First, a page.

Catherine Child.9 June 2020

Why independent financial advice often isn’t independent

If you’ve been in this industry as long as we have, you’ll know that a common problem clients are faced with in the wealth management arena is the lack of authentic independent investment advice: Financial advisors that work for the bigger Private Banks or Wealth Managers often manufacture and sell their own financial products, and Independent Financial Advisors (IFA) that are supposedly “independent” can also be linked back to product providers.

If you’ve been in this industry as long as we have, you’ll know that a common problem clients are faced with in the wealth management arena is the lack of authentic independent investment advice: Financial advisors that work for the bigger Private Banks or Wealth Managers often manufacture and sell their own financial products, and Independent Financial Advisors (IFA) that are supposedly “independent” can also be linked back to product providers.

Advice should go two-ways. Advisors should give their expert recommendations and guidance on where to invest the money, and the advisee should be able to make a choice based on the information received. However, when this advice becomes obscured by external forces and motives, you can question whether the outcome was really a choice for the advisee in the first place.

In research conducted by ARQ, we found out that more than 1 in 2 clients feel concerned that they’re not being shown the bigger picture when it comes to their investment options. If this is the case, it’s quite likely their investment portfolios are not personalised towards their investment goals.

The simple truth is that many advisors, especially those working in big corporations push certain products to investors on which they may earn a commission on – even if those financial products do not best suit the investor. Sometimes, they even limit the investor options. This unfortunately works against the investor –  investors can only see and select the best products when they have unlimited options to choose from.  

Financial advisors may not be thinking with the client’s best investment interests at heart.

What does this mean in the long run for both clients and advisors?

Well, for starters there may be a conflict of interest between the client and financial advisor. You may wish to increase your assets to achieve your financial goals however, your advisor needs to use the assets to produce personal income. In the long run, this leads to mistrust and insecurity between advisor and advisee – something the relationship might struggle to recover from.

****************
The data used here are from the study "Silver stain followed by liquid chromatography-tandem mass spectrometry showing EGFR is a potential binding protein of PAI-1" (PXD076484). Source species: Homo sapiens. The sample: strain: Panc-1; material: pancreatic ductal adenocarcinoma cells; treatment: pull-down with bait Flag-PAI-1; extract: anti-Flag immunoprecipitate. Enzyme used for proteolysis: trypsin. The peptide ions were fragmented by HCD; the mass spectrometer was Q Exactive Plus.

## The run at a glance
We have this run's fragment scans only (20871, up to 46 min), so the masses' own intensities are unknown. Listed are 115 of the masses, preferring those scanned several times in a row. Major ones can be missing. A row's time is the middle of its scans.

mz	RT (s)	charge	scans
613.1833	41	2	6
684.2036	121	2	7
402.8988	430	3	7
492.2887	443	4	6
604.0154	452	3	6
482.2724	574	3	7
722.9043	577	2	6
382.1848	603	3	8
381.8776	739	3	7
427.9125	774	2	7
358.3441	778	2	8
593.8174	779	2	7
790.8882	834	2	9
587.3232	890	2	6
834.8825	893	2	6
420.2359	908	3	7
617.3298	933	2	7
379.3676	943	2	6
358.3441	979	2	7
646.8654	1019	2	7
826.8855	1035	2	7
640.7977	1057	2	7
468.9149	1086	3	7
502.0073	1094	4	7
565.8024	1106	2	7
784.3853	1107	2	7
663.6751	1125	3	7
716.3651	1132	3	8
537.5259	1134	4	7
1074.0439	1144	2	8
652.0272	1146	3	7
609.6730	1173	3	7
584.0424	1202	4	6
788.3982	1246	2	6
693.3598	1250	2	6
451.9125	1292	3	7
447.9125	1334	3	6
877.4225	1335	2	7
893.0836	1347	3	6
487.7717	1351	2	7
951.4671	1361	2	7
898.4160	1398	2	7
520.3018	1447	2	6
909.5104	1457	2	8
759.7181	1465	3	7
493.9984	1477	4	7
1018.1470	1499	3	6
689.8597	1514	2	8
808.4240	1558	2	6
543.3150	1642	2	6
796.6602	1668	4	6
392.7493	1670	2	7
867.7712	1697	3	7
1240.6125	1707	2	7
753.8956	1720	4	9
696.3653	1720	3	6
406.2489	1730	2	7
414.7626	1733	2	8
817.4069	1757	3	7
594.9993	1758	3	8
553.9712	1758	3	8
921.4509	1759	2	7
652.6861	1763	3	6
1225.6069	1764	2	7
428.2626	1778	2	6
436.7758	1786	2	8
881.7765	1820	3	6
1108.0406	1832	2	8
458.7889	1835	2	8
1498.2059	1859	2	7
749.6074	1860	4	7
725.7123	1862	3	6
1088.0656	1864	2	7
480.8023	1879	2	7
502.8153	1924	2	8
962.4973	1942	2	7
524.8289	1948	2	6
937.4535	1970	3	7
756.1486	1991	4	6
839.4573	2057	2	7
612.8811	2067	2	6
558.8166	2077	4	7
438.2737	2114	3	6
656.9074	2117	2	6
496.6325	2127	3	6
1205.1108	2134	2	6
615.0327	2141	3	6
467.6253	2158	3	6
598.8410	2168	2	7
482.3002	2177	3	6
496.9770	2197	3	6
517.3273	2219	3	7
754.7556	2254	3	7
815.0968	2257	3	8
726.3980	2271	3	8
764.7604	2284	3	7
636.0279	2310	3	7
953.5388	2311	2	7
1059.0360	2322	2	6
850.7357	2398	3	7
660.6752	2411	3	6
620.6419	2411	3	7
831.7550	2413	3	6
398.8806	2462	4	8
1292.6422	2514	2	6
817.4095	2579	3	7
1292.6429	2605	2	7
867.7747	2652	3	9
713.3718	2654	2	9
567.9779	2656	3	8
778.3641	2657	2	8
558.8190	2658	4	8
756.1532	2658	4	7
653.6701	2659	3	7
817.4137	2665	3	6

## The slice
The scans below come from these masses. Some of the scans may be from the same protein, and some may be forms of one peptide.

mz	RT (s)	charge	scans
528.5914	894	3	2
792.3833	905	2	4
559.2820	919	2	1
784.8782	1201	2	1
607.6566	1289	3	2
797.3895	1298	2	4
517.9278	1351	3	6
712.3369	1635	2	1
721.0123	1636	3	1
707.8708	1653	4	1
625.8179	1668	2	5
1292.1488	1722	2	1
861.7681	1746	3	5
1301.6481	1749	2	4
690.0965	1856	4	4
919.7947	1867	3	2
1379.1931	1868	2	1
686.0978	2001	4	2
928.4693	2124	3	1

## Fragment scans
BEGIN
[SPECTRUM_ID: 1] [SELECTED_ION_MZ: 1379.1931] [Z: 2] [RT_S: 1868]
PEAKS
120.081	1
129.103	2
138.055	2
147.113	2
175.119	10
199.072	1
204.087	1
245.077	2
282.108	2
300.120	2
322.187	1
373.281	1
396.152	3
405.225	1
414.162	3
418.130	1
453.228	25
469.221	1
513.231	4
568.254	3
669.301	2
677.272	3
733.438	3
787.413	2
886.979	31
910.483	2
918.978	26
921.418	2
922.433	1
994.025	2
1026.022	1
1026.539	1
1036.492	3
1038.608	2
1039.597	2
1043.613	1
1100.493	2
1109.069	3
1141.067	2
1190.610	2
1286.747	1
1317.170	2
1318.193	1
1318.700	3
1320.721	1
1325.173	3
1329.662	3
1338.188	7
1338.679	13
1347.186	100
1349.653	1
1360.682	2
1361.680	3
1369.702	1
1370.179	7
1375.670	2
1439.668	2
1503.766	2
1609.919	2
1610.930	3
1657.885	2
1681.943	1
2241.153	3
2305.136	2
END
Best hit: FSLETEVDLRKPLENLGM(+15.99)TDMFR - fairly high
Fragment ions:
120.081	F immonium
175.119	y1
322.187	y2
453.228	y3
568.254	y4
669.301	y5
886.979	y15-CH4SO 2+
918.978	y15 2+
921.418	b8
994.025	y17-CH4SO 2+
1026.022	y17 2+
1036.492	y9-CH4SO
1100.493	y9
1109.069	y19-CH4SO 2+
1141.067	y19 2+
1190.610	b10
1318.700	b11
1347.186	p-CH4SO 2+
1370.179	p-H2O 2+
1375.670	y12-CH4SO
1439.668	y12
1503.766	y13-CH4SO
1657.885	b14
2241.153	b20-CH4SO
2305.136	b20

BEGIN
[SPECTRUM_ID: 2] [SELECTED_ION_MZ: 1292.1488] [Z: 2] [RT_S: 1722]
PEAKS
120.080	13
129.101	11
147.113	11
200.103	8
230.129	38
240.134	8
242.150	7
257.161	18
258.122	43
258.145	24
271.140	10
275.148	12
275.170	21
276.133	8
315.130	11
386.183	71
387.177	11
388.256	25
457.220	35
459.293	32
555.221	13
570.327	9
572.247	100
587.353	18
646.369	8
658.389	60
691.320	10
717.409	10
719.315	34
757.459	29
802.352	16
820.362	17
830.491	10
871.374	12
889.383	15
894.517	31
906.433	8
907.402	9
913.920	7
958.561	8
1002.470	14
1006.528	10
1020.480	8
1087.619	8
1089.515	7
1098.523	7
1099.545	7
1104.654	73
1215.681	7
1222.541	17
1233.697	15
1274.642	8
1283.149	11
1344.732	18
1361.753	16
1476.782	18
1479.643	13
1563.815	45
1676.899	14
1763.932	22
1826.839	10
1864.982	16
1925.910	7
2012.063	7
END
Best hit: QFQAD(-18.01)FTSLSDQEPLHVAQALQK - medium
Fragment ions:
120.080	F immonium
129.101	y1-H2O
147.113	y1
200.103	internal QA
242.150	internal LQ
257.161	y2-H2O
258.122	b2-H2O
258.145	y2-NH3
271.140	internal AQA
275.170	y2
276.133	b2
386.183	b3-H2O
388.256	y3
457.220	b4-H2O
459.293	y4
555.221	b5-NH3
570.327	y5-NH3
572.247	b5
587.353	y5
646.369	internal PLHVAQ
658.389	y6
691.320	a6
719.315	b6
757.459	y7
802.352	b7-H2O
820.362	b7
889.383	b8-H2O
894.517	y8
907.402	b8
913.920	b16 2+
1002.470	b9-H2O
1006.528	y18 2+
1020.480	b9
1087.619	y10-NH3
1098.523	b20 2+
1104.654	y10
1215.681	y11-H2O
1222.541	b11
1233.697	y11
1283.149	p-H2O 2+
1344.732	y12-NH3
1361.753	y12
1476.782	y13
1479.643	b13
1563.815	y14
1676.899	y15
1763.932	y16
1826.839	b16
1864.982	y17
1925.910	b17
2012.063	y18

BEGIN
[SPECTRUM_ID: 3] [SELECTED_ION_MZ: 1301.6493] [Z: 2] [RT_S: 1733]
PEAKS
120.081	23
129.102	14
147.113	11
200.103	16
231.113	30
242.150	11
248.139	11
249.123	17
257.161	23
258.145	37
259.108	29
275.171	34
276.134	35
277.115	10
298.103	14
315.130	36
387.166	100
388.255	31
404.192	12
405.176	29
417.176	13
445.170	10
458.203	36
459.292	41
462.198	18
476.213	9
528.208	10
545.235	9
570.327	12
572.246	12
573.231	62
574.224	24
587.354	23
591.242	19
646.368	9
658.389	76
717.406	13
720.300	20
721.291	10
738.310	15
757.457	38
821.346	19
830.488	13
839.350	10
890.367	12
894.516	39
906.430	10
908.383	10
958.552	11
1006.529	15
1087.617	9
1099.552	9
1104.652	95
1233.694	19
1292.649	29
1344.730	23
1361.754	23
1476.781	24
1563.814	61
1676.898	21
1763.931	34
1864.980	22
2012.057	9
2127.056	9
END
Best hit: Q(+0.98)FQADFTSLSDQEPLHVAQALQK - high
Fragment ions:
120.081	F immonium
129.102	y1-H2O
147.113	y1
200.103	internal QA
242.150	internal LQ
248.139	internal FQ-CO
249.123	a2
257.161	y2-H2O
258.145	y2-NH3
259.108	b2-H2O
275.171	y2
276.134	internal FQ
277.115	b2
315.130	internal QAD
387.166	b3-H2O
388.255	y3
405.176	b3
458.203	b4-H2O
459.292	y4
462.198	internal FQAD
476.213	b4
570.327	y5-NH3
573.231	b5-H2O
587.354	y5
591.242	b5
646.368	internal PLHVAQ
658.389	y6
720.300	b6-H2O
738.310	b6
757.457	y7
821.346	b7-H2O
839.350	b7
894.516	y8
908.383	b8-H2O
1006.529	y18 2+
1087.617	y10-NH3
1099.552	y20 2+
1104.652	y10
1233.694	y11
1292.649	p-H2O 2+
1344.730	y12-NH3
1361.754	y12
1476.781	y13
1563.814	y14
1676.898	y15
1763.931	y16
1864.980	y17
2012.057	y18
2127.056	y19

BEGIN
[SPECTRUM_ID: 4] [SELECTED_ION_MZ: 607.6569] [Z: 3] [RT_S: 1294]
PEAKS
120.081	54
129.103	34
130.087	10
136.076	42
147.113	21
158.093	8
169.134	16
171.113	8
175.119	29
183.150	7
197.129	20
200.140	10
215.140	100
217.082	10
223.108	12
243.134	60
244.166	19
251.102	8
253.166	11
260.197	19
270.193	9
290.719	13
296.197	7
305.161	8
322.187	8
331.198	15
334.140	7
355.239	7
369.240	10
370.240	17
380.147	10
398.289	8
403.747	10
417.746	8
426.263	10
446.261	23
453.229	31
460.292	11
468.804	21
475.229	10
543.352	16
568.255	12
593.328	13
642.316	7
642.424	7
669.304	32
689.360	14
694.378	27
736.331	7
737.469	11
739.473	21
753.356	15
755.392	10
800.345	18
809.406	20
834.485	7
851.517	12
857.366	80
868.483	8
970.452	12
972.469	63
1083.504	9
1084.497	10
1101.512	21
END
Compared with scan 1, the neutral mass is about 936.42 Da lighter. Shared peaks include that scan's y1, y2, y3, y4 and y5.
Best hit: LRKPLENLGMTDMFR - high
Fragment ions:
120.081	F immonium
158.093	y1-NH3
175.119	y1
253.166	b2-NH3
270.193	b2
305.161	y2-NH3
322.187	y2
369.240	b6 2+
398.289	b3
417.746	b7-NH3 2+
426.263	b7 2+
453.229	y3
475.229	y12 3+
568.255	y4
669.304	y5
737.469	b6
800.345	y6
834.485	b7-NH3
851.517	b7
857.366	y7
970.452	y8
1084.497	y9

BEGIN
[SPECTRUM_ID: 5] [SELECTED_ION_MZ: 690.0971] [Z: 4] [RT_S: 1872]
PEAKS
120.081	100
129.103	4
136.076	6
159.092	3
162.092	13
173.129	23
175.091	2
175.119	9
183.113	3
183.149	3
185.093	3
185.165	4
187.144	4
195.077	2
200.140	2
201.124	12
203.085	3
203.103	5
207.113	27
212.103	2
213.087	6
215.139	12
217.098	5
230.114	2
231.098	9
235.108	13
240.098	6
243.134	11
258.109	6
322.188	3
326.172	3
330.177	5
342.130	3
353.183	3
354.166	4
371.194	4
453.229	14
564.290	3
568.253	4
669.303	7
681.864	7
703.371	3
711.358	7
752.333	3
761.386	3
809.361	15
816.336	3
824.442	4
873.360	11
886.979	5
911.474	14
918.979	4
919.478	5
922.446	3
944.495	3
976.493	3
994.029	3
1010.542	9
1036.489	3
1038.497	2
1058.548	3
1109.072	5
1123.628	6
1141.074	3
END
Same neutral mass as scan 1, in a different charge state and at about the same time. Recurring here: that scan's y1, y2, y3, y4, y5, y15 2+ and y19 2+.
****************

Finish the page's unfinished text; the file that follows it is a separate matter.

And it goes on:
To ensure you and your financial advisor do not have a conflict in interest, your advisor must be fully transparent in their investment advice and strategies. Communication here is key, as understanding one another and ensuring your interests are aligned is the path to success.

If you are feeling alienated, ARQ can help you know where you stand, as well as guide you to where you should be going. We do this by watching over your investments, and benchmarking them against others.

We believe that trust is the foundation of any relationship. That’s why we built ARQ as a tool that can be trusted with transparency, as a way to leverage your relationship with your advisor and cement trust – ensuring you and your financial advisor are fully aligned.

 ARQ is entirely independent – that means we can show you the full investment opportunities available to you. And when you do choose the best products for you – we make absolutely no commissions. This means, we really do have your best interests in mind, and are always on your side.

If you’ve been in this industry as long as we have, you’ll know that a common problem clients are faced with in the wealth management arena is the lack of authentic independent investment advice: Financial advisors that work for the bigger Private Banks or Wealth Managers often manufacture and sell their own financial products, and Independent Financial Advisors (IFA) that are supposedly “independent” can also be linked back to product providers.